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thumbs up, thumbs down

June 30, 2007

Thumbs up to the late Dr. Harold H. Gist, who served his country and the Washington County area for many years, first as a member of the Army Medical Corps during World War II and later as an obstetrician/gynecologist in private practice locally. In addition, Dr. Gist was a member and supporter of many local civic and nonprofit groups, including the Kiwanis Club, the YMCA and the Maryland Symphony Orchestra.

Thumbs up to Ashley Grier, a Smithsburg High School graduate, for shooting an opening round 81 at the U.S. Women's Open on Thursday. It's not a score that will win many tournaments, but the 23-year-old deserves credit for competing at this level in a sport in which there are no teammates with whom to share the blame if things go badly. No matter how this tournament ends, she'll be back.

Thumbs down to Pittsburgh Steeler Anthony Smith, for demanding that his personal appearance fee for a Valley Mall autograph show be doubled after other teammates were unable or unwilling to attend. Today's well-paid players are in sharp contrast to Steeler vets such as Jon Kolb and Robin Cole, who did honor their commitments to come to a Cancun Cantina meet-and-greet. Goes to show you that money can't buy class.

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Thumbs up to Hagerstown Police Officers Kevin Simmers and Karen Hinchee, who were able to talk a man who was threatening to jump off a building in the downtown area not to follow through with his threat. It demonstrates again that in addition to enforcing the law, police must sometimes act as counselors to persuade those in distress not to harm themselves.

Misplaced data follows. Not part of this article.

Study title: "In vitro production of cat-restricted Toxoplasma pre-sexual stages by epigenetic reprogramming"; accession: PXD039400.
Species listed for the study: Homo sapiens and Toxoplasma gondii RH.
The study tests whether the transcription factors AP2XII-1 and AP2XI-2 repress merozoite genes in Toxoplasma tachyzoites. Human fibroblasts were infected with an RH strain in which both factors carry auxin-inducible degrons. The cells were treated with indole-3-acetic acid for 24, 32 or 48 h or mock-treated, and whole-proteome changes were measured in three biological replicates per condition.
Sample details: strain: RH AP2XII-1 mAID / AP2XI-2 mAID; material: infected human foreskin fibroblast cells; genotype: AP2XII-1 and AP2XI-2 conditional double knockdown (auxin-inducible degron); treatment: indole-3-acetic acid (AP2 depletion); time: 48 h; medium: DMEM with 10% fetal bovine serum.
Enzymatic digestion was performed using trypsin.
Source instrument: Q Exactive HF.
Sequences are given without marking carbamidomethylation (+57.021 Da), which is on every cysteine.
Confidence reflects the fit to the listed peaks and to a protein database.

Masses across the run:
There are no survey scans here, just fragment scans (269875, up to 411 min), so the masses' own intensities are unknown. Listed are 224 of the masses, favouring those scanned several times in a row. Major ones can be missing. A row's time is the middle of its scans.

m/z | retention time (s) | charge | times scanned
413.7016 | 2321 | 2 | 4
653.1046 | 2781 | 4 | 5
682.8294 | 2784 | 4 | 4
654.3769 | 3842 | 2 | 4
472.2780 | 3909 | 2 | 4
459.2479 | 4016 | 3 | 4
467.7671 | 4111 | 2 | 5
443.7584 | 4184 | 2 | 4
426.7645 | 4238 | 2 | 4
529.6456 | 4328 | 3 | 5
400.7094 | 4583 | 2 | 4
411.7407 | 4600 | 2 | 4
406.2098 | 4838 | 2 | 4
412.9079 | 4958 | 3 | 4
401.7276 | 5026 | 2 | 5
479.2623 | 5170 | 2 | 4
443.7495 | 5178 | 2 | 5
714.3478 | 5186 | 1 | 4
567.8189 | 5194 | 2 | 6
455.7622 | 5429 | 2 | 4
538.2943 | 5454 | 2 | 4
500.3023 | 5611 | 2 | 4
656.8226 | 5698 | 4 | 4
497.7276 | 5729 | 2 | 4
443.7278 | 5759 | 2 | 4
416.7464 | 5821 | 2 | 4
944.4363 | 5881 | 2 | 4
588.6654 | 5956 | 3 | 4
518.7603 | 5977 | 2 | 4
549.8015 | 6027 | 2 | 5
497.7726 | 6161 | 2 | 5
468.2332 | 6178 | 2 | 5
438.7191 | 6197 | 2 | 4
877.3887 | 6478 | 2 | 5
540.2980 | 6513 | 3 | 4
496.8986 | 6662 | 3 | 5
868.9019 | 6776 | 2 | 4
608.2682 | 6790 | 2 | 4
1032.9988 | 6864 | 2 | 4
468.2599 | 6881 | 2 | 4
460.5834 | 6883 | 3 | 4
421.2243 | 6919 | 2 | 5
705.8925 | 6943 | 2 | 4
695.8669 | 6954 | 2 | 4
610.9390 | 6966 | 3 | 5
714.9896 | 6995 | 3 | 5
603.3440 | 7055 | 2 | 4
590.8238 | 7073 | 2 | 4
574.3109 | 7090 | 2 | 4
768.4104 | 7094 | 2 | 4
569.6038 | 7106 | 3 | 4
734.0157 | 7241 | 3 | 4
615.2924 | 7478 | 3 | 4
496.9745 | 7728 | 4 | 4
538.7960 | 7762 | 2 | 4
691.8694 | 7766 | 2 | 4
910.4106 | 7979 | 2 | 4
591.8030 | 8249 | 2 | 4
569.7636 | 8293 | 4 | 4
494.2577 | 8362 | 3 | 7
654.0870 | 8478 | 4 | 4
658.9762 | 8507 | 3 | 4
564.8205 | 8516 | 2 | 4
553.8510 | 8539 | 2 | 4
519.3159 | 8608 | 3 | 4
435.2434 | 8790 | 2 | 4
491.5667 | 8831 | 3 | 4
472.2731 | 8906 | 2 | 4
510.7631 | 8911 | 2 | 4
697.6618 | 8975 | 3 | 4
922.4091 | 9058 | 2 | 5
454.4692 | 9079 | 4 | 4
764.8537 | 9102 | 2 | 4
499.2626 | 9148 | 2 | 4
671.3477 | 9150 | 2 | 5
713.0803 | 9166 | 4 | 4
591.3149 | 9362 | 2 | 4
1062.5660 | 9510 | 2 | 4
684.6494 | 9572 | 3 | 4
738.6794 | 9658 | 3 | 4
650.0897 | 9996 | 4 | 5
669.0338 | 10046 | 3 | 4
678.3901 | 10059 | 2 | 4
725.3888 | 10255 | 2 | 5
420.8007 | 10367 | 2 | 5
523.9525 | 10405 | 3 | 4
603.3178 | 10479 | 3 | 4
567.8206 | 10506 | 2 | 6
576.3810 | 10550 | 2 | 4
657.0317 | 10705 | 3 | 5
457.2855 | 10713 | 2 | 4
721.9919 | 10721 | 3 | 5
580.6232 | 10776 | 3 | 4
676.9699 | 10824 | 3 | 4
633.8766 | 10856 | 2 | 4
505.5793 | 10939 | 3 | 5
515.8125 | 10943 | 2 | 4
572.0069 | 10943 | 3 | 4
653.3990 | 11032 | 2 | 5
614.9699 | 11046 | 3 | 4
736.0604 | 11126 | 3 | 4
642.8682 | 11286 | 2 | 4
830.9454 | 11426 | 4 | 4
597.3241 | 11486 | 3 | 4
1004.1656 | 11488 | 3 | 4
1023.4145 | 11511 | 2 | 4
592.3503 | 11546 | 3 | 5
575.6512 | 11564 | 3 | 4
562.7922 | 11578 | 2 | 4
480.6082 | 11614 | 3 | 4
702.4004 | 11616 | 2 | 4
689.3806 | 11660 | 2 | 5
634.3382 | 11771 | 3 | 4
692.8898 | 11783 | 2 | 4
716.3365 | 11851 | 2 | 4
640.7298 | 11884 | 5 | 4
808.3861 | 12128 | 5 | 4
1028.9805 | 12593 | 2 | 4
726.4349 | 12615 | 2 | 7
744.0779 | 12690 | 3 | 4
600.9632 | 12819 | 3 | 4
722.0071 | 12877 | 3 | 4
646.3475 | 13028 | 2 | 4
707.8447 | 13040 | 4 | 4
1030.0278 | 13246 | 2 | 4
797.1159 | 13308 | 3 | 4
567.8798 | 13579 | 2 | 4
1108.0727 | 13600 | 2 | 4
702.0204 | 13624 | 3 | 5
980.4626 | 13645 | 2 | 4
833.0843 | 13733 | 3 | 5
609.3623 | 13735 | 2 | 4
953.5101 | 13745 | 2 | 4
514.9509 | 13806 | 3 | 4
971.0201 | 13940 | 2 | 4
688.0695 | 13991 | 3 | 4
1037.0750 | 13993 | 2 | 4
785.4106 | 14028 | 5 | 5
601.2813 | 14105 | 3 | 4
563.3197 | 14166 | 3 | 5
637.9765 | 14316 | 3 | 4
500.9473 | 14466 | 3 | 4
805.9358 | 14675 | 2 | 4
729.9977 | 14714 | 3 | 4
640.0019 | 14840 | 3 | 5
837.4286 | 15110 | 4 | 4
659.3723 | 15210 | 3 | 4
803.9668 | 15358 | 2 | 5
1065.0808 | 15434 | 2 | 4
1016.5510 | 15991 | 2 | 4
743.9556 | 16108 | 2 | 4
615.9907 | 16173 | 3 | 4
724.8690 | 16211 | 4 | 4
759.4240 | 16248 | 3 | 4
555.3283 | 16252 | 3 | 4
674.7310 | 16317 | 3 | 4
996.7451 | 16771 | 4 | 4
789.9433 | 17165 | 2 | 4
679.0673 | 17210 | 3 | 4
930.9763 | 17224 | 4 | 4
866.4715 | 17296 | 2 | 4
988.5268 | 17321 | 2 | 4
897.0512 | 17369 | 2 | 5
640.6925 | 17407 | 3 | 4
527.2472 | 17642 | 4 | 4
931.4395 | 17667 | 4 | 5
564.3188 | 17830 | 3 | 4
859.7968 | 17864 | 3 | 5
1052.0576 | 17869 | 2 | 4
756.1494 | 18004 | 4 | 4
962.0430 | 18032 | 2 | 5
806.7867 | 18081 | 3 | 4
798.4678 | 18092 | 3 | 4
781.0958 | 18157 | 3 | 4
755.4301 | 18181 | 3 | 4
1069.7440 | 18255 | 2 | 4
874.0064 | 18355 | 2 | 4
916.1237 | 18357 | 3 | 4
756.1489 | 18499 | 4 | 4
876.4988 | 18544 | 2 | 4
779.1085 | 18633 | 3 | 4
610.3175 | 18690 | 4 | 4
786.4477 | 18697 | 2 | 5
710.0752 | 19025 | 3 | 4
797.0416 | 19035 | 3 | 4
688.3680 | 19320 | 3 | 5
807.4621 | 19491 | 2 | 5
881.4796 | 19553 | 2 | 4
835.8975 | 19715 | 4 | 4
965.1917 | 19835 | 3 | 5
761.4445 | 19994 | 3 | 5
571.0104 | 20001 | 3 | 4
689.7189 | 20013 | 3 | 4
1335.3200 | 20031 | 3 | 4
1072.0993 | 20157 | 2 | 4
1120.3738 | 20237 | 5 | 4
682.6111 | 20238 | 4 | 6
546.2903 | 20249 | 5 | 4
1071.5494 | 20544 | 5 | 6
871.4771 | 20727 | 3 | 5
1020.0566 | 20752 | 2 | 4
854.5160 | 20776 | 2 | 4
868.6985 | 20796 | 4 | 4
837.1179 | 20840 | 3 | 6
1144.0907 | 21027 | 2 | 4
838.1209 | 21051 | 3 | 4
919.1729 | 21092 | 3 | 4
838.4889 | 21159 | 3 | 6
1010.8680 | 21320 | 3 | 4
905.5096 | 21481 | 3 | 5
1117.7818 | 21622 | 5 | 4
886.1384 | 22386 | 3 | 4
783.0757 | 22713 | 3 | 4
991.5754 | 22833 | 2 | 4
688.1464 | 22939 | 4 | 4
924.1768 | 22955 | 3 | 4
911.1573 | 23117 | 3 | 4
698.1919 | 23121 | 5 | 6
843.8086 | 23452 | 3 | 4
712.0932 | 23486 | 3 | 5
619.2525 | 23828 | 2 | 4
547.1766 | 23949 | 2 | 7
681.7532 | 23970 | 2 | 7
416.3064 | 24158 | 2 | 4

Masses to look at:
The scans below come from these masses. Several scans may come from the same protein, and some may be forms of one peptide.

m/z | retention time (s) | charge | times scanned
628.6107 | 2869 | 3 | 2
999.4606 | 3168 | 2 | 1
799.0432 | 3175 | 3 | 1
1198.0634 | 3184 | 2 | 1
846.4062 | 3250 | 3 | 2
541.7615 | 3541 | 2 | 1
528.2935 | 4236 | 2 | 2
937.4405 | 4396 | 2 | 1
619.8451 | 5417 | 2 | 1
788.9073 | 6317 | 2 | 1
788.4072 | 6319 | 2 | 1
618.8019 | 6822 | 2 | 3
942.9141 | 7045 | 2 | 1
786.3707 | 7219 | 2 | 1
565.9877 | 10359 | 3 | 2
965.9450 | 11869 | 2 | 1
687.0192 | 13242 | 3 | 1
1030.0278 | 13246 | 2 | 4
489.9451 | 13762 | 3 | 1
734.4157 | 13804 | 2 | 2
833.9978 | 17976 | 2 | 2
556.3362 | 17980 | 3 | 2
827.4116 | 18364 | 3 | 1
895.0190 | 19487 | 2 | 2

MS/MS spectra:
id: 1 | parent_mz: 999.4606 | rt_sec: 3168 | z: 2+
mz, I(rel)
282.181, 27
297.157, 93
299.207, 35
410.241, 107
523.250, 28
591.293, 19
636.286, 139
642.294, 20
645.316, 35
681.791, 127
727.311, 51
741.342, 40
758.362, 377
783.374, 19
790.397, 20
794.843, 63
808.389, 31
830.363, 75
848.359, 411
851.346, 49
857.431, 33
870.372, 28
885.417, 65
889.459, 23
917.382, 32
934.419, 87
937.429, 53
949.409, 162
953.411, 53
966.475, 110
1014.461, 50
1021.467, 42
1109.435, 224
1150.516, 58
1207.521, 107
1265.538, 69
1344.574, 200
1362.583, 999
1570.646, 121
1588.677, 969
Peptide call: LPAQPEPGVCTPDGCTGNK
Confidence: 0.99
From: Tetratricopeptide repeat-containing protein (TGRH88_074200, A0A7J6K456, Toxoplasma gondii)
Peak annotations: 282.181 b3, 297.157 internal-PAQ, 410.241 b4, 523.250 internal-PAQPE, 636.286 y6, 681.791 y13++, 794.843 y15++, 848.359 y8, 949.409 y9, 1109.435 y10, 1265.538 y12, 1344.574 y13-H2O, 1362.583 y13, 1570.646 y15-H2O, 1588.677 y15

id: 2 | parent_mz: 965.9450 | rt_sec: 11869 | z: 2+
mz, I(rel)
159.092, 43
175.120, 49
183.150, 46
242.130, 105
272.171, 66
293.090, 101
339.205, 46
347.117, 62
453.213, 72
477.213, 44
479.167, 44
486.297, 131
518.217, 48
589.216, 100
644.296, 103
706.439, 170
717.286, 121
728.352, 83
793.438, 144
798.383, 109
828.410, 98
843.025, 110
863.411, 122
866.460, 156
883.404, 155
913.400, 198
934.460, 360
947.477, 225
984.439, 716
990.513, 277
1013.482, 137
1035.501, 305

Thumbs up to Nick Smith, valedictorian of the Clear Spring High School Class of 2007, for his decision to enter the U.S. Air Force Academy and pursue an engineering degree. To agree, at age 17, to attend the academy for four years, followed by five years of active duty, shows a maturity and a sense of purpose that many young people in their 20s still lack. We wish him well in his quest to travel the skies.

Thumbs up to Hagerstown Community College, for its decision to offer classes in biotechnology, starting in the fall. According to Melanie Ulrich, who heads HCC's program, biotechnology can be used to improve the food we eat, clean up waste, produce new prescription drugs and design drought-resistant plants. Among other things, it should also produce some good-paying jobs.

Thumbs down to the Maryland Department of Public Safety officials and local elected officeholders who have failed to find a solution to the dilemma of how to get inmates at the local state prison complex to return to their home jurisdictions after their release. The Hagerstown Mayor's Task Force on Homelessness reports that 8 percent of local homeless are ex-offenders - and that not all of them are from Washington County.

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